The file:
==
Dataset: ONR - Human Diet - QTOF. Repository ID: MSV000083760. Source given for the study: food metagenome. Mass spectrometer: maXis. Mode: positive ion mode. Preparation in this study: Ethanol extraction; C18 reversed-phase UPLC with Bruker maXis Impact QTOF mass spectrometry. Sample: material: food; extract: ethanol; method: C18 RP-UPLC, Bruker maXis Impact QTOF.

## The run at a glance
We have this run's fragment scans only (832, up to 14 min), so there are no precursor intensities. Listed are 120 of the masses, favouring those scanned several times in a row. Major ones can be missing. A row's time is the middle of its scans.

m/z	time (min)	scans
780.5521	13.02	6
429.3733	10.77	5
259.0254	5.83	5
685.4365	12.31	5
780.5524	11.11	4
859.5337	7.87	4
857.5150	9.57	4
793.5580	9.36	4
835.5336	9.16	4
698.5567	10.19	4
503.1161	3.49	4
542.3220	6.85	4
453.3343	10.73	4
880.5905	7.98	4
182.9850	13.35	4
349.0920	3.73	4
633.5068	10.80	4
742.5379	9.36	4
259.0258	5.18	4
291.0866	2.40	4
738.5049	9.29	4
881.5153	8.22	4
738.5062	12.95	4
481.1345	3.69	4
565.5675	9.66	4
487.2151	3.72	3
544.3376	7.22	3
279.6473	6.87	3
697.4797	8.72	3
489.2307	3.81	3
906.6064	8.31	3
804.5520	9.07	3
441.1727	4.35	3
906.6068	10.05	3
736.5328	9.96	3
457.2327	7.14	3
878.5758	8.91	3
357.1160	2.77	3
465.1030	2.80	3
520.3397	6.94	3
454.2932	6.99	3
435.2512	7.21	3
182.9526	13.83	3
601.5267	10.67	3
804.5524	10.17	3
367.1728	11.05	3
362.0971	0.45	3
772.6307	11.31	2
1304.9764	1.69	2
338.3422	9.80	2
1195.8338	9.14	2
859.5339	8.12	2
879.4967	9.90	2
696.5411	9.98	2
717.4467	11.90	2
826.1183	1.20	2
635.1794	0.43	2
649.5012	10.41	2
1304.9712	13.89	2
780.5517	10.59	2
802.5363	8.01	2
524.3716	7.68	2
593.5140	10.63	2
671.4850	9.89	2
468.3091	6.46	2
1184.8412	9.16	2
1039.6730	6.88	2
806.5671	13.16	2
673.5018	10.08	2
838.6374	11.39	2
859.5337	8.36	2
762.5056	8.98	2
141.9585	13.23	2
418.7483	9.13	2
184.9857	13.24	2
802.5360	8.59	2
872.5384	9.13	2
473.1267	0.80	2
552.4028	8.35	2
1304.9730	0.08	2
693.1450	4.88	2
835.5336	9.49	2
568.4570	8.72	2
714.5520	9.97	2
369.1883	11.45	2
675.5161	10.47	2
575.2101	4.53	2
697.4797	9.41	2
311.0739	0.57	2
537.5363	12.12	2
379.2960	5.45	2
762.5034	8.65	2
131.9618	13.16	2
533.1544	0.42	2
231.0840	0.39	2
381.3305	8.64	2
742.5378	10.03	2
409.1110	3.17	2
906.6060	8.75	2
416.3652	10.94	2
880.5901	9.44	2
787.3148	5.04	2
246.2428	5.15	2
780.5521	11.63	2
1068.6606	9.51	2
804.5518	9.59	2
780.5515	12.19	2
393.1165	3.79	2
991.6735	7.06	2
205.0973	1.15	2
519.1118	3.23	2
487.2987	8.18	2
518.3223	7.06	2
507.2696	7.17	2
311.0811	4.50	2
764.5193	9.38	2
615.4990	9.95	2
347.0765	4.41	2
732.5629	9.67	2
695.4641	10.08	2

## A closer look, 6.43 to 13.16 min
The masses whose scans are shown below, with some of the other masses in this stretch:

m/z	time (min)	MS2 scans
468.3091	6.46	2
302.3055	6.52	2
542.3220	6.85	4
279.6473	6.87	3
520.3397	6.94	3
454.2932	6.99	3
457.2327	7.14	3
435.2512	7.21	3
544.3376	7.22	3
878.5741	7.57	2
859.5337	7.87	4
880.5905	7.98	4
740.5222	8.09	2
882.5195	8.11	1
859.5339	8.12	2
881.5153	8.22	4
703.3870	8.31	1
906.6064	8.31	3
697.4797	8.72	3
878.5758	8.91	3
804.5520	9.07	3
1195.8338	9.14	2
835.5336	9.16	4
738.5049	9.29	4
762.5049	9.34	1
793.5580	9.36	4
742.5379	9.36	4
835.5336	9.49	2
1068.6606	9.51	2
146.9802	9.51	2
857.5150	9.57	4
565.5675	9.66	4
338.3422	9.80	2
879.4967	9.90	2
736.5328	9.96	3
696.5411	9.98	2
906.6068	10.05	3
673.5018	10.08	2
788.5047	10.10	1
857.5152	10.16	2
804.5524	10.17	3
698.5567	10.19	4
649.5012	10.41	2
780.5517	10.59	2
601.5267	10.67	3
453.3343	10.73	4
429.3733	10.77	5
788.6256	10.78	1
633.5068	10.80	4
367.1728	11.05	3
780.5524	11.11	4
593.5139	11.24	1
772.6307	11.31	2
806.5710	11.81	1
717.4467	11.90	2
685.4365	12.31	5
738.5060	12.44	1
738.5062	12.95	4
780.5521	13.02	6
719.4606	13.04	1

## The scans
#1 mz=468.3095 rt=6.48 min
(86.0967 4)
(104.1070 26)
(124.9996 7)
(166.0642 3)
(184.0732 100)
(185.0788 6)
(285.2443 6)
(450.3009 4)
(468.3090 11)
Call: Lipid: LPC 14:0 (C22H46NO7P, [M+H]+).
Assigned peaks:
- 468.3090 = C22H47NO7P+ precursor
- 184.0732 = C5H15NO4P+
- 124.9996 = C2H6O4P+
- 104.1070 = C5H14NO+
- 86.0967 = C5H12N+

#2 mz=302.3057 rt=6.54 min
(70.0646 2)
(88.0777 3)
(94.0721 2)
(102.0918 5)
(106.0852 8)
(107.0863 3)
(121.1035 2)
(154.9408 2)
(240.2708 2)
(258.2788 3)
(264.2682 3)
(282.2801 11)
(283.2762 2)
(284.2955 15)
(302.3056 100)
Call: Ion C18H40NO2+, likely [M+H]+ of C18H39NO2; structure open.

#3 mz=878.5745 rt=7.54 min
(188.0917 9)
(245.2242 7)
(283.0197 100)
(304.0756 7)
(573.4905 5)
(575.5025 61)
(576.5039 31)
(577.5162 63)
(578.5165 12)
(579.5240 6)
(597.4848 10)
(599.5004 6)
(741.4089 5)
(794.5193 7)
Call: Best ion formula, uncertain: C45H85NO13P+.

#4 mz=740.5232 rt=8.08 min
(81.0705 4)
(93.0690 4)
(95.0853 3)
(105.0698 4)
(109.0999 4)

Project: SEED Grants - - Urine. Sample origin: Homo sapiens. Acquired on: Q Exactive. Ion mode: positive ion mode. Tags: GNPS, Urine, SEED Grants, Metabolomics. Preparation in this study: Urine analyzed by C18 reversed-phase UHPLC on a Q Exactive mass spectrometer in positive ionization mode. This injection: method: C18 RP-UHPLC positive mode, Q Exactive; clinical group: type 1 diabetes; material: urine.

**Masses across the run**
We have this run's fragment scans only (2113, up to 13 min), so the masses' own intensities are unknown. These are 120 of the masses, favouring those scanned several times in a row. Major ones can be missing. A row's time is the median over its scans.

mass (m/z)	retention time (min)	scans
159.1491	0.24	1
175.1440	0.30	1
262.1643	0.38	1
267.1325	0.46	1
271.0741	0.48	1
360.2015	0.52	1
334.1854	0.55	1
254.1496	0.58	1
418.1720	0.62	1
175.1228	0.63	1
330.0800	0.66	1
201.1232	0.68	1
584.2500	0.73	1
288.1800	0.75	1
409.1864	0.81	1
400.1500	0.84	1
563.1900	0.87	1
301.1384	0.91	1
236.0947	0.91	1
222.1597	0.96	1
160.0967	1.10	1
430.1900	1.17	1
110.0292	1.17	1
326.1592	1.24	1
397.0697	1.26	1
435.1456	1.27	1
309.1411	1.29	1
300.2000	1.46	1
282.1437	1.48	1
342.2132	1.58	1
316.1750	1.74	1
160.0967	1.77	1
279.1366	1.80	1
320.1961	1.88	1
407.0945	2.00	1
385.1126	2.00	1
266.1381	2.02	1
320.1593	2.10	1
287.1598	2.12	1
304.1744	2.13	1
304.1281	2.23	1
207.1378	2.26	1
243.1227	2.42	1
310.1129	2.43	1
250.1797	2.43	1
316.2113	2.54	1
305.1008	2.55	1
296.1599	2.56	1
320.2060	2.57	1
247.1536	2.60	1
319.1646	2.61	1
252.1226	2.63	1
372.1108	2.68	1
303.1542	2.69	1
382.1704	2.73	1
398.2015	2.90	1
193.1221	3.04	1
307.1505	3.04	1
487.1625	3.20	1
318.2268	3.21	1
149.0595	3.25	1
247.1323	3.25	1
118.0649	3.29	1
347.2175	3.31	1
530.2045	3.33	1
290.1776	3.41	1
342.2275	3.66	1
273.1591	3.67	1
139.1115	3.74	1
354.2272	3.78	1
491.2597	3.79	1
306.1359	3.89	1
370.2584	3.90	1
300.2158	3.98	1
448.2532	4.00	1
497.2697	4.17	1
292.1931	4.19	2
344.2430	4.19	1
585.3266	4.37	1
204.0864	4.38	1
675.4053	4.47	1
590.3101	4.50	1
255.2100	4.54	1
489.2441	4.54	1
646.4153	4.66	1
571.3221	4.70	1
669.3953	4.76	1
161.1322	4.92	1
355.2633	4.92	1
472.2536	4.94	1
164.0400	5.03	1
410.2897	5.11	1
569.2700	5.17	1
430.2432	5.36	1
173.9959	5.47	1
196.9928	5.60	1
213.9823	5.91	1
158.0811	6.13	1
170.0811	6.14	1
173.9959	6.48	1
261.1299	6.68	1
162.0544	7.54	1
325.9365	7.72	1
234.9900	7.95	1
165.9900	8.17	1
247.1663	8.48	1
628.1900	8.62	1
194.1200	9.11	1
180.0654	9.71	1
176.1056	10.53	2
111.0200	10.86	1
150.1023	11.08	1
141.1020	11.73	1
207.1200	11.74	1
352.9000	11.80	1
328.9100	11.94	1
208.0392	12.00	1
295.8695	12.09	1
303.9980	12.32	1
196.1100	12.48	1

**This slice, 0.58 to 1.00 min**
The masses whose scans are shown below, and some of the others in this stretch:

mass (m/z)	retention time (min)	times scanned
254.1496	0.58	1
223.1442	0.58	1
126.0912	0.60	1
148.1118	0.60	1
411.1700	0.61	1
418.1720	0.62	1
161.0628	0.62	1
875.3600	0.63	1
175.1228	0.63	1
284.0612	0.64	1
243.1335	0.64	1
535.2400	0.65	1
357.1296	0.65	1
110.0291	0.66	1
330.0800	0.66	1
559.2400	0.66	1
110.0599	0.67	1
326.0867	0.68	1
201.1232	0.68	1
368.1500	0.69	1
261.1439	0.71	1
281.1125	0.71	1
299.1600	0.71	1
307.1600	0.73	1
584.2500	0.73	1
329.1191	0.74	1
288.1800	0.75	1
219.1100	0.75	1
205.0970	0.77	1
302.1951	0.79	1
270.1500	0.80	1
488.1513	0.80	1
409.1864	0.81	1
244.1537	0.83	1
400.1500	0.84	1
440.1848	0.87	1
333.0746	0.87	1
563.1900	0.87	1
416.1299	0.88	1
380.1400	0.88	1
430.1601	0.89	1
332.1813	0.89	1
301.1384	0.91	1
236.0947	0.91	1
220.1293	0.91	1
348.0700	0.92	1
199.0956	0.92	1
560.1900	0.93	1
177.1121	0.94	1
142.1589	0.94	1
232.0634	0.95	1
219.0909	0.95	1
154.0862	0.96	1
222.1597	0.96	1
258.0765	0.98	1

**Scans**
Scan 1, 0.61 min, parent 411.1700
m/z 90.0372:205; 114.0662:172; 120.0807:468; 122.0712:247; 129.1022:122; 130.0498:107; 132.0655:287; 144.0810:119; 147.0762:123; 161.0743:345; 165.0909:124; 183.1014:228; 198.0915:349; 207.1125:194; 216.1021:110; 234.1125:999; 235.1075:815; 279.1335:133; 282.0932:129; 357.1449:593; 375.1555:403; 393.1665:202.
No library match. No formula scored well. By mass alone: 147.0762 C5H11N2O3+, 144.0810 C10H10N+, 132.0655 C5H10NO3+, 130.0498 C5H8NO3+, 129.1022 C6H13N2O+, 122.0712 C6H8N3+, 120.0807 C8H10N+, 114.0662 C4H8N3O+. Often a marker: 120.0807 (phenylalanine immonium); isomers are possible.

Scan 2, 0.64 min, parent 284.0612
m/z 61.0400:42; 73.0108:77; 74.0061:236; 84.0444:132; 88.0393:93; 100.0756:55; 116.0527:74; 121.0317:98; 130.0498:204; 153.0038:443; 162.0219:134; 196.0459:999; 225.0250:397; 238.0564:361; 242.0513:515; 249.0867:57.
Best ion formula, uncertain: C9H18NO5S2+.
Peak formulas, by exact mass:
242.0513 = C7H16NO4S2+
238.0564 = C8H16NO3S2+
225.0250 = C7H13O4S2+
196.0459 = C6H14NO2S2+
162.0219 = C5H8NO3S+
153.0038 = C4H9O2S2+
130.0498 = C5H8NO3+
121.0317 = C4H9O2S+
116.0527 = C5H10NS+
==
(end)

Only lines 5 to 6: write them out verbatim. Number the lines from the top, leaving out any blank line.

780.5521	13.02	6
429.3733	10.77	5